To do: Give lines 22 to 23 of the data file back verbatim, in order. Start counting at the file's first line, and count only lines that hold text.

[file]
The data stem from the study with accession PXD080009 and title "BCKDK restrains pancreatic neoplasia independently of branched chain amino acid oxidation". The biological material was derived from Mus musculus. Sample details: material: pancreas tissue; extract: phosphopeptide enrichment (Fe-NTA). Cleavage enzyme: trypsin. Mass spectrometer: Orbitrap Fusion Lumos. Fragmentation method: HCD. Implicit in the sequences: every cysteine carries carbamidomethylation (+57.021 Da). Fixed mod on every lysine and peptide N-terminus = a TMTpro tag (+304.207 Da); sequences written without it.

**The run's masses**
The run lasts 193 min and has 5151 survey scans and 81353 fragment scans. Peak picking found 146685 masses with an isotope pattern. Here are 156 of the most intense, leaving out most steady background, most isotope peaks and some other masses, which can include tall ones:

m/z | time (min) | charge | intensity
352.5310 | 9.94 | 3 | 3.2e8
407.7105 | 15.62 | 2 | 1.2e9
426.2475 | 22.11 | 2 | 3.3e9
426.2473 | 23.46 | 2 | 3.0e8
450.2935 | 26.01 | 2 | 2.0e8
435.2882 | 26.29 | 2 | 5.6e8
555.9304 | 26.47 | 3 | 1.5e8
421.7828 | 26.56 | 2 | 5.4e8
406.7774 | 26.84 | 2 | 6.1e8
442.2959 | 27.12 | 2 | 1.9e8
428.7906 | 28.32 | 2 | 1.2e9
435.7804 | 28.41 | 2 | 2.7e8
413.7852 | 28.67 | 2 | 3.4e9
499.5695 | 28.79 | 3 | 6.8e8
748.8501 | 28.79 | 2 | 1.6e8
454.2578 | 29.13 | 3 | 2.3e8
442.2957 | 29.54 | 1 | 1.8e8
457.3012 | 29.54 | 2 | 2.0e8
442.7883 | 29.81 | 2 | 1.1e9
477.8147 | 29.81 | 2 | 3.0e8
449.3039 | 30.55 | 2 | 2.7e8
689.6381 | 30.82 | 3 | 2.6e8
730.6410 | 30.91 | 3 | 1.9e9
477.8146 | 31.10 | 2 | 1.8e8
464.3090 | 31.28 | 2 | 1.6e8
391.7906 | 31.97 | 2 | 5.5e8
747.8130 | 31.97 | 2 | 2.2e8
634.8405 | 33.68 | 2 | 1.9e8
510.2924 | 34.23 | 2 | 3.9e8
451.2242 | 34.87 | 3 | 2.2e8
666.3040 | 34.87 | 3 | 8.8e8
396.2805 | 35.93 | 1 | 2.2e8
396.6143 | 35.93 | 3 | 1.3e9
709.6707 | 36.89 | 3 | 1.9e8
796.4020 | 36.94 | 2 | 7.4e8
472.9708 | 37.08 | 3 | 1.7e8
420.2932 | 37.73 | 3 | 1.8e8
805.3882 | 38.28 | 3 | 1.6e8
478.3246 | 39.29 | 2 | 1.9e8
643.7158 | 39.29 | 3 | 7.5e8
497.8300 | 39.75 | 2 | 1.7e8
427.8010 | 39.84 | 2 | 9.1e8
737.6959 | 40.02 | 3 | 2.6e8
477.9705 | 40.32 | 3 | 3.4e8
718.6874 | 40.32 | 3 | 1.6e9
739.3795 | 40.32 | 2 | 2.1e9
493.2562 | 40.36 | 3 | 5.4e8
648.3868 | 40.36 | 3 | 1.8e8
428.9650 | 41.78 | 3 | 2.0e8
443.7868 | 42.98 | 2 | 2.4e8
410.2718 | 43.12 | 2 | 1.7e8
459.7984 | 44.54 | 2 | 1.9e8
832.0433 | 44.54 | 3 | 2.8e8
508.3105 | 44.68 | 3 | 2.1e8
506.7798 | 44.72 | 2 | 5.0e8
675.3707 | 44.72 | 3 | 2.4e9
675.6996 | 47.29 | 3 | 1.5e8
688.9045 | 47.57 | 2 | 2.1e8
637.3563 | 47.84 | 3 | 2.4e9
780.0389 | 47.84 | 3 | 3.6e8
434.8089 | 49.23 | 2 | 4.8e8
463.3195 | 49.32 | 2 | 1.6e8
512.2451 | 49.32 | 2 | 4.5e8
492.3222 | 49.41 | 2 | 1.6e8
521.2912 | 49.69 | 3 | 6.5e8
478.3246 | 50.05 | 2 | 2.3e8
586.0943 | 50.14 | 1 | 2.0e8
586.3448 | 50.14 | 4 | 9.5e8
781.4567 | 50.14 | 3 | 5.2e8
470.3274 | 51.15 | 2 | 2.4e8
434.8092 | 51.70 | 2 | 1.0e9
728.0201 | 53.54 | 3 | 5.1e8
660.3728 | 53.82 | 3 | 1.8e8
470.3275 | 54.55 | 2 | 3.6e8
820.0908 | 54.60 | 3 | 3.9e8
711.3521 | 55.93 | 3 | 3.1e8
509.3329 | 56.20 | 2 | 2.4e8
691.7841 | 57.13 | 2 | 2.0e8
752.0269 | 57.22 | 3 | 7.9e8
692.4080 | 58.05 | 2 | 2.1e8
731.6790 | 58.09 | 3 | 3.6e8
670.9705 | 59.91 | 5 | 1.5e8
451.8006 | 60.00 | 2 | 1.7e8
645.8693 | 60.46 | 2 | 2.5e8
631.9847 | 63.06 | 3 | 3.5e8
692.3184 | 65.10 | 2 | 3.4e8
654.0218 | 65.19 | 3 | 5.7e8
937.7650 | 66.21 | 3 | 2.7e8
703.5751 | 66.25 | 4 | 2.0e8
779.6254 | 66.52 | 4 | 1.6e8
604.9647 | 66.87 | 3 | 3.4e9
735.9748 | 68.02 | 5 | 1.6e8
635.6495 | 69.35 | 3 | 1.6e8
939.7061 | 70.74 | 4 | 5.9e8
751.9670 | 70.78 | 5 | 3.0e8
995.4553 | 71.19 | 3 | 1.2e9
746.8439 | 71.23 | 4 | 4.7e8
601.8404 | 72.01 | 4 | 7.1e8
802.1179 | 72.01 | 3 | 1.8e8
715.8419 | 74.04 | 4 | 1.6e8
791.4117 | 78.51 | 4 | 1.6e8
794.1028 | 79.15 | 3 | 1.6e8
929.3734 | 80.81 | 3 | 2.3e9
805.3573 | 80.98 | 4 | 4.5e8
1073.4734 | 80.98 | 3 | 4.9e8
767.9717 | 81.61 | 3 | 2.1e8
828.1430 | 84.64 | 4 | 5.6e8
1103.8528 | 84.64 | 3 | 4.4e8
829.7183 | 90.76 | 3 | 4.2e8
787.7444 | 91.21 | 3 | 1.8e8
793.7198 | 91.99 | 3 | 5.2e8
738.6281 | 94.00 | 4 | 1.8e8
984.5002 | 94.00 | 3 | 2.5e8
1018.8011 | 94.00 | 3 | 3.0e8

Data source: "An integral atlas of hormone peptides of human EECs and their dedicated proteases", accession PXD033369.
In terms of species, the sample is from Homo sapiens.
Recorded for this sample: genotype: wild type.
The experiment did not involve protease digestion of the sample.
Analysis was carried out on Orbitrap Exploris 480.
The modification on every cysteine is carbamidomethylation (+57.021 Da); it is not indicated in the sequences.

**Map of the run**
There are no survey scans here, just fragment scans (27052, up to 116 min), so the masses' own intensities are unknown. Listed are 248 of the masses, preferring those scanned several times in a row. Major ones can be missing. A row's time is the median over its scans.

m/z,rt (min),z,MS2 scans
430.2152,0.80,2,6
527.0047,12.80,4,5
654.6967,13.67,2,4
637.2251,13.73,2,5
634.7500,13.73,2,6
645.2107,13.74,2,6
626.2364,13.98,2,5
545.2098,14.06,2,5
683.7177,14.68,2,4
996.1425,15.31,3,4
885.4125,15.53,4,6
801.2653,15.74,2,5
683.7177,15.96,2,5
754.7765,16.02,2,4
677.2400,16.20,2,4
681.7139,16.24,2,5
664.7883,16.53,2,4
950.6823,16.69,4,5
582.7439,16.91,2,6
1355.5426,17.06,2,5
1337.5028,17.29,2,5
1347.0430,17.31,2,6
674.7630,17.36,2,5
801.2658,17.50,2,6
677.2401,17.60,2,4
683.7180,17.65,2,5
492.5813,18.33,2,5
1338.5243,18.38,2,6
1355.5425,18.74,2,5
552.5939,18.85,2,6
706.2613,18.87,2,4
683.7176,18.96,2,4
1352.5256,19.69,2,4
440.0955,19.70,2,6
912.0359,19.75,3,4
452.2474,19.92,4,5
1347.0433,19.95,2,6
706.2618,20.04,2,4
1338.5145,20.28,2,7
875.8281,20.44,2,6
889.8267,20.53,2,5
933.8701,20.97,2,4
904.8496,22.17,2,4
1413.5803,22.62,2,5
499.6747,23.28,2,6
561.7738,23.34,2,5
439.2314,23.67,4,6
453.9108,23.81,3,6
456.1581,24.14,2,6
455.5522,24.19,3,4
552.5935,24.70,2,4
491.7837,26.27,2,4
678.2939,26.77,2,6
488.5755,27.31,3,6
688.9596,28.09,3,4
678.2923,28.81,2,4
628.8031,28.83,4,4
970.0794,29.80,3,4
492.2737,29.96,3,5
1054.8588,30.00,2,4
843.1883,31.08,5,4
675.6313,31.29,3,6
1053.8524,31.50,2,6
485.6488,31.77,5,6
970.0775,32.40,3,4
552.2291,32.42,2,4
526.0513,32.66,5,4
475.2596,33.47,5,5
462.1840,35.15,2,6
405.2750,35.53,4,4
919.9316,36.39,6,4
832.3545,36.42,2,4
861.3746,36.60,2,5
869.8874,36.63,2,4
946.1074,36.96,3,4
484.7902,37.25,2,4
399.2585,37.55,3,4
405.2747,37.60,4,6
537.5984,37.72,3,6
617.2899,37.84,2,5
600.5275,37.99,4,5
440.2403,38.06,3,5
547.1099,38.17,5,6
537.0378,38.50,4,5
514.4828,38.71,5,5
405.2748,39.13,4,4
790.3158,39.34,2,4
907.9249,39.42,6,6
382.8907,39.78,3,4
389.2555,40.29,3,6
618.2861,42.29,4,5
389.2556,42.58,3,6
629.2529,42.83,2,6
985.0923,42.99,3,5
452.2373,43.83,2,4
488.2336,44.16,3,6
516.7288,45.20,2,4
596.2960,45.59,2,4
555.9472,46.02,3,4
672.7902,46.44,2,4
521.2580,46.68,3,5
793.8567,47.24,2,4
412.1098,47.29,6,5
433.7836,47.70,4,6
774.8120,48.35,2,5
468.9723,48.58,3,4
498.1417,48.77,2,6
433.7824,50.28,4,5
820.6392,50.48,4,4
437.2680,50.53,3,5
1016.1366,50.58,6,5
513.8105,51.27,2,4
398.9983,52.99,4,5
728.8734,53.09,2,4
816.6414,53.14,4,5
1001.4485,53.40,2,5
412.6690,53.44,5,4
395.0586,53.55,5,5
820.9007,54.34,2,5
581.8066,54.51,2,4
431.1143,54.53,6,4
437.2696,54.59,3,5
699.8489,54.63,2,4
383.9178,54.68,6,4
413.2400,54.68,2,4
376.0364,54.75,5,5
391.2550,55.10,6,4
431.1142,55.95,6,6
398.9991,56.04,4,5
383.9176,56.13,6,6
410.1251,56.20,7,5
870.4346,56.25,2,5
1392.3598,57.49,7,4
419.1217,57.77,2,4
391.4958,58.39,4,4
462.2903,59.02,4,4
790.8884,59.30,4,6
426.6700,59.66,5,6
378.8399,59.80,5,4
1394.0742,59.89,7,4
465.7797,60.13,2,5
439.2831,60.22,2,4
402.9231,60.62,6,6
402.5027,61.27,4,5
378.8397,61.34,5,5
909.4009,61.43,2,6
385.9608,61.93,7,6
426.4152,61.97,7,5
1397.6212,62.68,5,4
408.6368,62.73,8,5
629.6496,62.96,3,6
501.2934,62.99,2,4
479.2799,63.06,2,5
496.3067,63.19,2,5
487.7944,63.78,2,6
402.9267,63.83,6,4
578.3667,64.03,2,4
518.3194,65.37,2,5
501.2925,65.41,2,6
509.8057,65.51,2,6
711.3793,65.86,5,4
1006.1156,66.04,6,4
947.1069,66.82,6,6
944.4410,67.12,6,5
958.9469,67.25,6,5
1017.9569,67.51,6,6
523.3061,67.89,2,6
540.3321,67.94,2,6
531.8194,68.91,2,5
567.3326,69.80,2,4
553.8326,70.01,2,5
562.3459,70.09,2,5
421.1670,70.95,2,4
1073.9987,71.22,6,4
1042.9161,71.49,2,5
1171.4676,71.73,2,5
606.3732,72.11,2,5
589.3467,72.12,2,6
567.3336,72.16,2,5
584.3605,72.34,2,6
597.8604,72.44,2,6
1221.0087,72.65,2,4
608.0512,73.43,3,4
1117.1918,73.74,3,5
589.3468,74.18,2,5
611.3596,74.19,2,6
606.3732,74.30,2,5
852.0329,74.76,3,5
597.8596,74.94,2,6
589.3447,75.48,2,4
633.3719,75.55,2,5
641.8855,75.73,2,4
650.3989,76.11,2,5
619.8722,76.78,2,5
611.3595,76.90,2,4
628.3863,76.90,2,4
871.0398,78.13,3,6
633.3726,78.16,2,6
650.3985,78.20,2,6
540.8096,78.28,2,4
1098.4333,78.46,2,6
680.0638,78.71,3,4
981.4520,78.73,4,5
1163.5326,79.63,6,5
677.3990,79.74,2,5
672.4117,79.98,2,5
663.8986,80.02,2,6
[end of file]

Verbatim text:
457.3012 | 29.54 | 2 | 2.0e8
442.7883 | 29.81 | 2 | 1.1e9